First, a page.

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You have started writing your Horizon Europe proposal and are reaching the sex/gender analysis at the end of section 1? Here is a guide from a professional grant writer about how to address this analysis.

First, try to reach gender balance in your application

There are two main aspects to the Horizon Europe gender analysis. The first is the gender balance in your consortium. Easy to understand but sometimes hard to reach in reality. Yet, gender balance is one of the criteria considered by evaluators to discriminate between several proposals with the same rankings. Therefore, you should try to achieve as much as possible a 50/50 balance between both genders in your consortium as well as in terms of responsibilities (task or work package leaders, steering committee etc.) Then, clearly highlight the balance in the core text of your proposal by providing the female/male ratio and names of the key female and male contributors in the project.

Then, describe how sex/gender is relevant to your research

Another criterion that is assessed by the evaluators is how deep and accurate is your evaluation of how sex/gender is relevant to your research and how you address it. In some cases, sex or gender have neither influence in your research design, nor is the scope of your research. It is ok but clearly state it in your proposal.

If however sex or gender are important for your research, you have to describe how, why and how you will consider it in your research methodology. By important to your research, we imply different realities. The first is when differences between sexes have to be investigated in your research. This will therefore impact your research design, so you should explain how you will consider the sex variable in your design of experiment. You may have not thought about considering sex as a variable to test in your research so ask yourself about your assumptions for your research or if some gender-related issues have not been addressed that might be of interest.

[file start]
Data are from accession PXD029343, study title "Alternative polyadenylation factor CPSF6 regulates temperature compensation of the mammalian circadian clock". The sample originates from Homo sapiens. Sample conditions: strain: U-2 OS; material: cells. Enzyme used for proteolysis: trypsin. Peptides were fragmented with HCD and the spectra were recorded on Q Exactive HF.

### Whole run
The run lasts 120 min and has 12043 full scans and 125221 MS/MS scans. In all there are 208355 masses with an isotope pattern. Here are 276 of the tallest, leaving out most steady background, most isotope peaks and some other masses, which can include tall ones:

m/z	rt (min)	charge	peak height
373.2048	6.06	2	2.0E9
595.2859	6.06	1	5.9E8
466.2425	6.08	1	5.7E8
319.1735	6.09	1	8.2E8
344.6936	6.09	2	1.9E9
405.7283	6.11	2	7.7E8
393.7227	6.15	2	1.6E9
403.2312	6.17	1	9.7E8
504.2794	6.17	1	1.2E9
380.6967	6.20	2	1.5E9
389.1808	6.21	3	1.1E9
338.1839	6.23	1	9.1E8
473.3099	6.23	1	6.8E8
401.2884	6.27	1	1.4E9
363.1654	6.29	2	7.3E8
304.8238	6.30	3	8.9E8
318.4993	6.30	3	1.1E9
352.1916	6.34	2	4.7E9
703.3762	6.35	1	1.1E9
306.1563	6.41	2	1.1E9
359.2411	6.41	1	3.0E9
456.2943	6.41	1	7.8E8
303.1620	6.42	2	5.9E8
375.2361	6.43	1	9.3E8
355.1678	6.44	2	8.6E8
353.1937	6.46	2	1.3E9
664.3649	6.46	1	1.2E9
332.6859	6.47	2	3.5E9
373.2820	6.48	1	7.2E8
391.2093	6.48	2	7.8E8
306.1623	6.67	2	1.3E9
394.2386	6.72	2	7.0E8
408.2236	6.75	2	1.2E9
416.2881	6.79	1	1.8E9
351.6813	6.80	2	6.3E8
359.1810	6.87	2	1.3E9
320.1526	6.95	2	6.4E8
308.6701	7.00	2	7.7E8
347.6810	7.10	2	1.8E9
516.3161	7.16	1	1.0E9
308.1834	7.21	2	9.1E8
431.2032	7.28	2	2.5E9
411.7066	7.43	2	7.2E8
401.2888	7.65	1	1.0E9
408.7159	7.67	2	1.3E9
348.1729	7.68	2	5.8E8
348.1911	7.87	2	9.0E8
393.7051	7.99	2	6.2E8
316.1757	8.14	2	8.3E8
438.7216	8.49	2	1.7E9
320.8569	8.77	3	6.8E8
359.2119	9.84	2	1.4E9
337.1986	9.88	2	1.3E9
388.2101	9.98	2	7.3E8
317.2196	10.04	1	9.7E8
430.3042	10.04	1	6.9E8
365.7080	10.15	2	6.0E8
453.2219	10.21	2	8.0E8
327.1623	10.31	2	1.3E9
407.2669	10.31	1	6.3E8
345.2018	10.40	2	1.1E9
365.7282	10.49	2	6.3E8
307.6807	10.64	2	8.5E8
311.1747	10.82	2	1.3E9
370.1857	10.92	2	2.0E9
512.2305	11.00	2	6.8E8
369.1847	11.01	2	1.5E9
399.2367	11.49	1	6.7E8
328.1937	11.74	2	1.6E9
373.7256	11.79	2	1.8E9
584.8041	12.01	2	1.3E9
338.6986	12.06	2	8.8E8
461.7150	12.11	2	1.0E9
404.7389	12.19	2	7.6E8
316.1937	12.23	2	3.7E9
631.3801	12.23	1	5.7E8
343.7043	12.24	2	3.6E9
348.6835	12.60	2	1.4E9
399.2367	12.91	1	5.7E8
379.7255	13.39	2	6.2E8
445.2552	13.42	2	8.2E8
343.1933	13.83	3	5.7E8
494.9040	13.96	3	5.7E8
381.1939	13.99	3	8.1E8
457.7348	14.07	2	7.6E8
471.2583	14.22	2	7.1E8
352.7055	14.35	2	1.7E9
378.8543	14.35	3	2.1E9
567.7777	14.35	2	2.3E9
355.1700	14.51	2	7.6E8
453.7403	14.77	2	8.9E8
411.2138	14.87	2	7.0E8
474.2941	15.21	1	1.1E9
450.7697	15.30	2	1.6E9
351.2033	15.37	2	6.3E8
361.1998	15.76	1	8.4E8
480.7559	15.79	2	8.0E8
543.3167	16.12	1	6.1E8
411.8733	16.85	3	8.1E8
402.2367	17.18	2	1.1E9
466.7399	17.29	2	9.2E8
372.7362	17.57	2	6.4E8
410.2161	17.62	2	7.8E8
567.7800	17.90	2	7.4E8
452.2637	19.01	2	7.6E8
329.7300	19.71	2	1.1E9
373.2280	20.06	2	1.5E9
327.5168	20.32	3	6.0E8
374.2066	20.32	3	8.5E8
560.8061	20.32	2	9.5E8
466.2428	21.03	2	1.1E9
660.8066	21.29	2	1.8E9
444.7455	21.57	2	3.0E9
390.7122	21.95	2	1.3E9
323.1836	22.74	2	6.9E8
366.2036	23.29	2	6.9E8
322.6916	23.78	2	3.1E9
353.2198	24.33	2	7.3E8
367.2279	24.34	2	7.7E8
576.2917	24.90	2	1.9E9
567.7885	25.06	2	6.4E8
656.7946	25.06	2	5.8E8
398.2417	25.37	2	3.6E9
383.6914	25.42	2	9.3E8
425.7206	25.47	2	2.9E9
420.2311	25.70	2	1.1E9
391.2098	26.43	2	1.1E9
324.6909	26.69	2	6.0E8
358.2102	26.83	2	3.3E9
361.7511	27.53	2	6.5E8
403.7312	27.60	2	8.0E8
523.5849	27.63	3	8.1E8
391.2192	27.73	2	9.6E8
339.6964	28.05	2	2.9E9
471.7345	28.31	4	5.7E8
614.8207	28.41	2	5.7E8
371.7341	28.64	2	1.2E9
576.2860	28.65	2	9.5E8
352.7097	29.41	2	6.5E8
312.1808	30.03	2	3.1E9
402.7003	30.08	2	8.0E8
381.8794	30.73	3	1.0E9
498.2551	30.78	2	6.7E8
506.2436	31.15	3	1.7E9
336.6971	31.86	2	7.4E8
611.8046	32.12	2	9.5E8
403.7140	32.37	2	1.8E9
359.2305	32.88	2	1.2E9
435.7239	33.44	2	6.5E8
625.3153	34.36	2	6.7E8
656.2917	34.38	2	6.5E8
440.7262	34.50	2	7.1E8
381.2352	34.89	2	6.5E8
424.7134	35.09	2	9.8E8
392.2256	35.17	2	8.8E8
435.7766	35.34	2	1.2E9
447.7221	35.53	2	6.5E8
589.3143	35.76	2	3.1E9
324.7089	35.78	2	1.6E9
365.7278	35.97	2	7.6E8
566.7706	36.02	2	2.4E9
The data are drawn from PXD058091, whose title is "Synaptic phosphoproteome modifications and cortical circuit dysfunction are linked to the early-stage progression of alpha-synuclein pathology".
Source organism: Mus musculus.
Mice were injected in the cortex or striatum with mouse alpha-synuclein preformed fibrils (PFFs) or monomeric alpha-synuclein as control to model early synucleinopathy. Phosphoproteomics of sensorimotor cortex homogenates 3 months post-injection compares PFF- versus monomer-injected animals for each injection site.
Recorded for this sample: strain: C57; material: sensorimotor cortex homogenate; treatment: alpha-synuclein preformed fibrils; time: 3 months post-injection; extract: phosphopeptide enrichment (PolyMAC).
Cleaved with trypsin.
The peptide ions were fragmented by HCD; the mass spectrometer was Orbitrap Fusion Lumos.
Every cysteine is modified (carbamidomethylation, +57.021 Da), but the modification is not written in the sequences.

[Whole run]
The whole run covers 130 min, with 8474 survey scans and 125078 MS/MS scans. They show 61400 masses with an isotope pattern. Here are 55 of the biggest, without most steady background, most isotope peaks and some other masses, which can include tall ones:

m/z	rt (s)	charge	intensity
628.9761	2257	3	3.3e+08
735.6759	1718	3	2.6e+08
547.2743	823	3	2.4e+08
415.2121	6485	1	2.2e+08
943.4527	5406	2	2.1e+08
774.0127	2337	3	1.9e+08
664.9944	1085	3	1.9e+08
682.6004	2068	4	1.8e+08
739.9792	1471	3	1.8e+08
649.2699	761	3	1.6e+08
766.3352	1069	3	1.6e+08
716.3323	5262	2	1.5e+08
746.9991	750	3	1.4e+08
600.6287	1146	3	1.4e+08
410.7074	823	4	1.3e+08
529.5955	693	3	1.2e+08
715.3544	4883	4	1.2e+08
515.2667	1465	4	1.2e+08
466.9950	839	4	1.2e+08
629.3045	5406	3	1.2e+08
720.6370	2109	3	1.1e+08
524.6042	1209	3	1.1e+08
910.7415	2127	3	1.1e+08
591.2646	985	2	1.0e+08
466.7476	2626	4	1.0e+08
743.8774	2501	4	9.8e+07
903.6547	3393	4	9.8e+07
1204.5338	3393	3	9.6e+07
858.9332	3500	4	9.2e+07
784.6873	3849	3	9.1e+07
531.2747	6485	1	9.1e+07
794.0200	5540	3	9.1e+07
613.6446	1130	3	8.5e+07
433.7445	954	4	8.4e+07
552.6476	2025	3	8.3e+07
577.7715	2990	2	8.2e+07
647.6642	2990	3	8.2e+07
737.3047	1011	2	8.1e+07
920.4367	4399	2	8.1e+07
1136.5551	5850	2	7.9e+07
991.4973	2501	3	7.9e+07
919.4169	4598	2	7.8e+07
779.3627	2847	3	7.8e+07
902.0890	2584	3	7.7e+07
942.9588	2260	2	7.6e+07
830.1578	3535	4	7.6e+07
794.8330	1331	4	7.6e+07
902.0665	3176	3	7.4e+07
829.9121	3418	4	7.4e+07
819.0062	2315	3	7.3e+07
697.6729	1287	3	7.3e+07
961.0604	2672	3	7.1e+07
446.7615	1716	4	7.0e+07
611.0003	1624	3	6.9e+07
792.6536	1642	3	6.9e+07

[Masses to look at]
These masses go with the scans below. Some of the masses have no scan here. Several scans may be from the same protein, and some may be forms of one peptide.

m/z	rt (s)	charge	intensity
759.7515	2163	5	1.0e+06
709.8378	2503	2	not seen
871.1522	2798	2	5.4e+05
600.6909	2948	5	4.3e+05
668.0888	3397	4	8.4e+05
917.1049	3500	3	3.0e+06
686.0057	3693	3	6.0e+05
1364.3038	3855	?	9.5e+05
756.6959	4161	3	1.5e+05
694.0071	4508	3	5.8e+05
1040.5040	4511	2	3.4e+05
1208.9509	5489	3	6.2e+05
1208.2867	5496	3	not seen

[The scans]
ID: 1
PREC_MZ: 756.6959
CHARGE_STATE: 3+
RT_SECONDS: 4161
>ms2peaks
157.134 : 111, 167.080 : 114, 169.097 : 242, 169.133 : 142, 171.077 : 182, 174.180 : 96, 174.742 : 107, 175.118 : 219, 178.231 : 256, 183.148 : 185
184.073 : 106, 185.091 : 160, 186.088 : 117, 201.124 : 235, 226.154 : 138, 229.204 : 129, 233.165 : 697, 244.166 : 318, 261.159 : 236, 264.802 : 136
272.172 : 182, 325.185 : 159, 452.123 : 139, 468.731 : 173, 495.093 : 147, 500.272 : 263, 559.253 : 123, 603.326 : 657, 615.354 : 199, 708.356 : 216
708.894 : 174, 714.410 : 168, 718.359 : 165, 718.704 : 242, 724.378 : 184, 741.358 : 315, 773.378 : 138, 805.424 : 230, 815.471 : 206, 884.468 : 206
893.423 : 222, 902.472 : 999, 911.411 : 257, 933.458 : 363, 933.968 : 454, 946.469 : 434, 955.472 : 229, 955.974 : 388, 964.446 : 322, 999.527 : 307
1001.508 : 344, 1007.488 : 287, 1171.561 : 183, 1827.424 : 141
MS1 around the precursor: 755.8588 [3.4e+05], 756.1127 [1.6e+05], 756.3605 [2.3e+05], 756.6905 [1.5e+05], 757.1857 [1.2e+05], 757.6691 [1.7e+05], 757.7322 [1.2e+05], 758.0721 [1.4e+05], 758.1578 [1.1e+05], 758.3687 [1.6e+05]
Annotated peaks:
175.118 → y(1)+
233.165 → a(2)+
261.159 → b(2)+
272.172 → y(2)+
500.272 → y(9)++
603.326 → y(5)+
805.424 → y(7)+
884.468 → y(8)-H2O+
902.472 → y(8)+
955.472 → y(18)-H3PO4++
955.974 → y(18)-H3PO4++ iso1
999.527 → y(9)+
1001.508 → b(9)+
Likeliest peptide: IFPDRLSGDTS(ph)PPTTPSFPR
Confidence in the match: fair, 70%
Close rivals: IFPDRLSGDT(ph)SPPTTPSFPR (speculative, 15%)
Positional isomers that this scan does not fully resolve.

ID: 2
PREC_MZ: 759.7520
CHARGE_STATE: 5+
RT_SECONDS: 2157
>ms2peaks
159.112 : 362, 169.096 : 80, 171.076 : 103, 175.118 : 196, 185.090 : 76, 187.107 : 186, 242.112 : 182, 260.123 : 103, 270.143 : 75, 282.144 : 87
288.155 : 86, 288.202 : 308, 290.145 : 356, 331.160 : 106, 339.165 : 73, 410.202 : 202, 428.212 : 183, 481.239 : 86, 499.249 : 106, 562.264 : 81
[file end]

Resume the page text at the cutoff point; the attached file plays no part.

The second possibility is when the outcomes of your research may impact differently people of both genders. You will have to explain what type of impact is expected and how you intend to reach specifically to both genders in terms of research dissemination. You may think that your research outcome will not differentiate between genders, but think twice whether your innovation might not be designed specifically for each gender.

Finally, and this is the most challenging aspects, there can be some gender assumptions that might influence your research priorities, questions or methods. You will have to question yourself whether you have such assumptions and if so, consider testing them in your research. This is actually an important topic, since gender norms may influence your research agenda.

Assign resources to sex/gender studies

The good news if you are not familiar with sex and gender studies is that you can add a specific task tackling it and it is an eligible cost. You are also encouraged to hire gender specialists within your consortium or train your staff on these aspects. The costs related to gender training can also be claimed!

​You have understood now how critical sex and gender are to a Horizon Europe proposal. It would be a pity to lose points in your evaluation by not addressing sex and gender properly. You have now all the tool to do so. If you want to learn more on the topic, you can visit the gender innovation website of the Stanford University.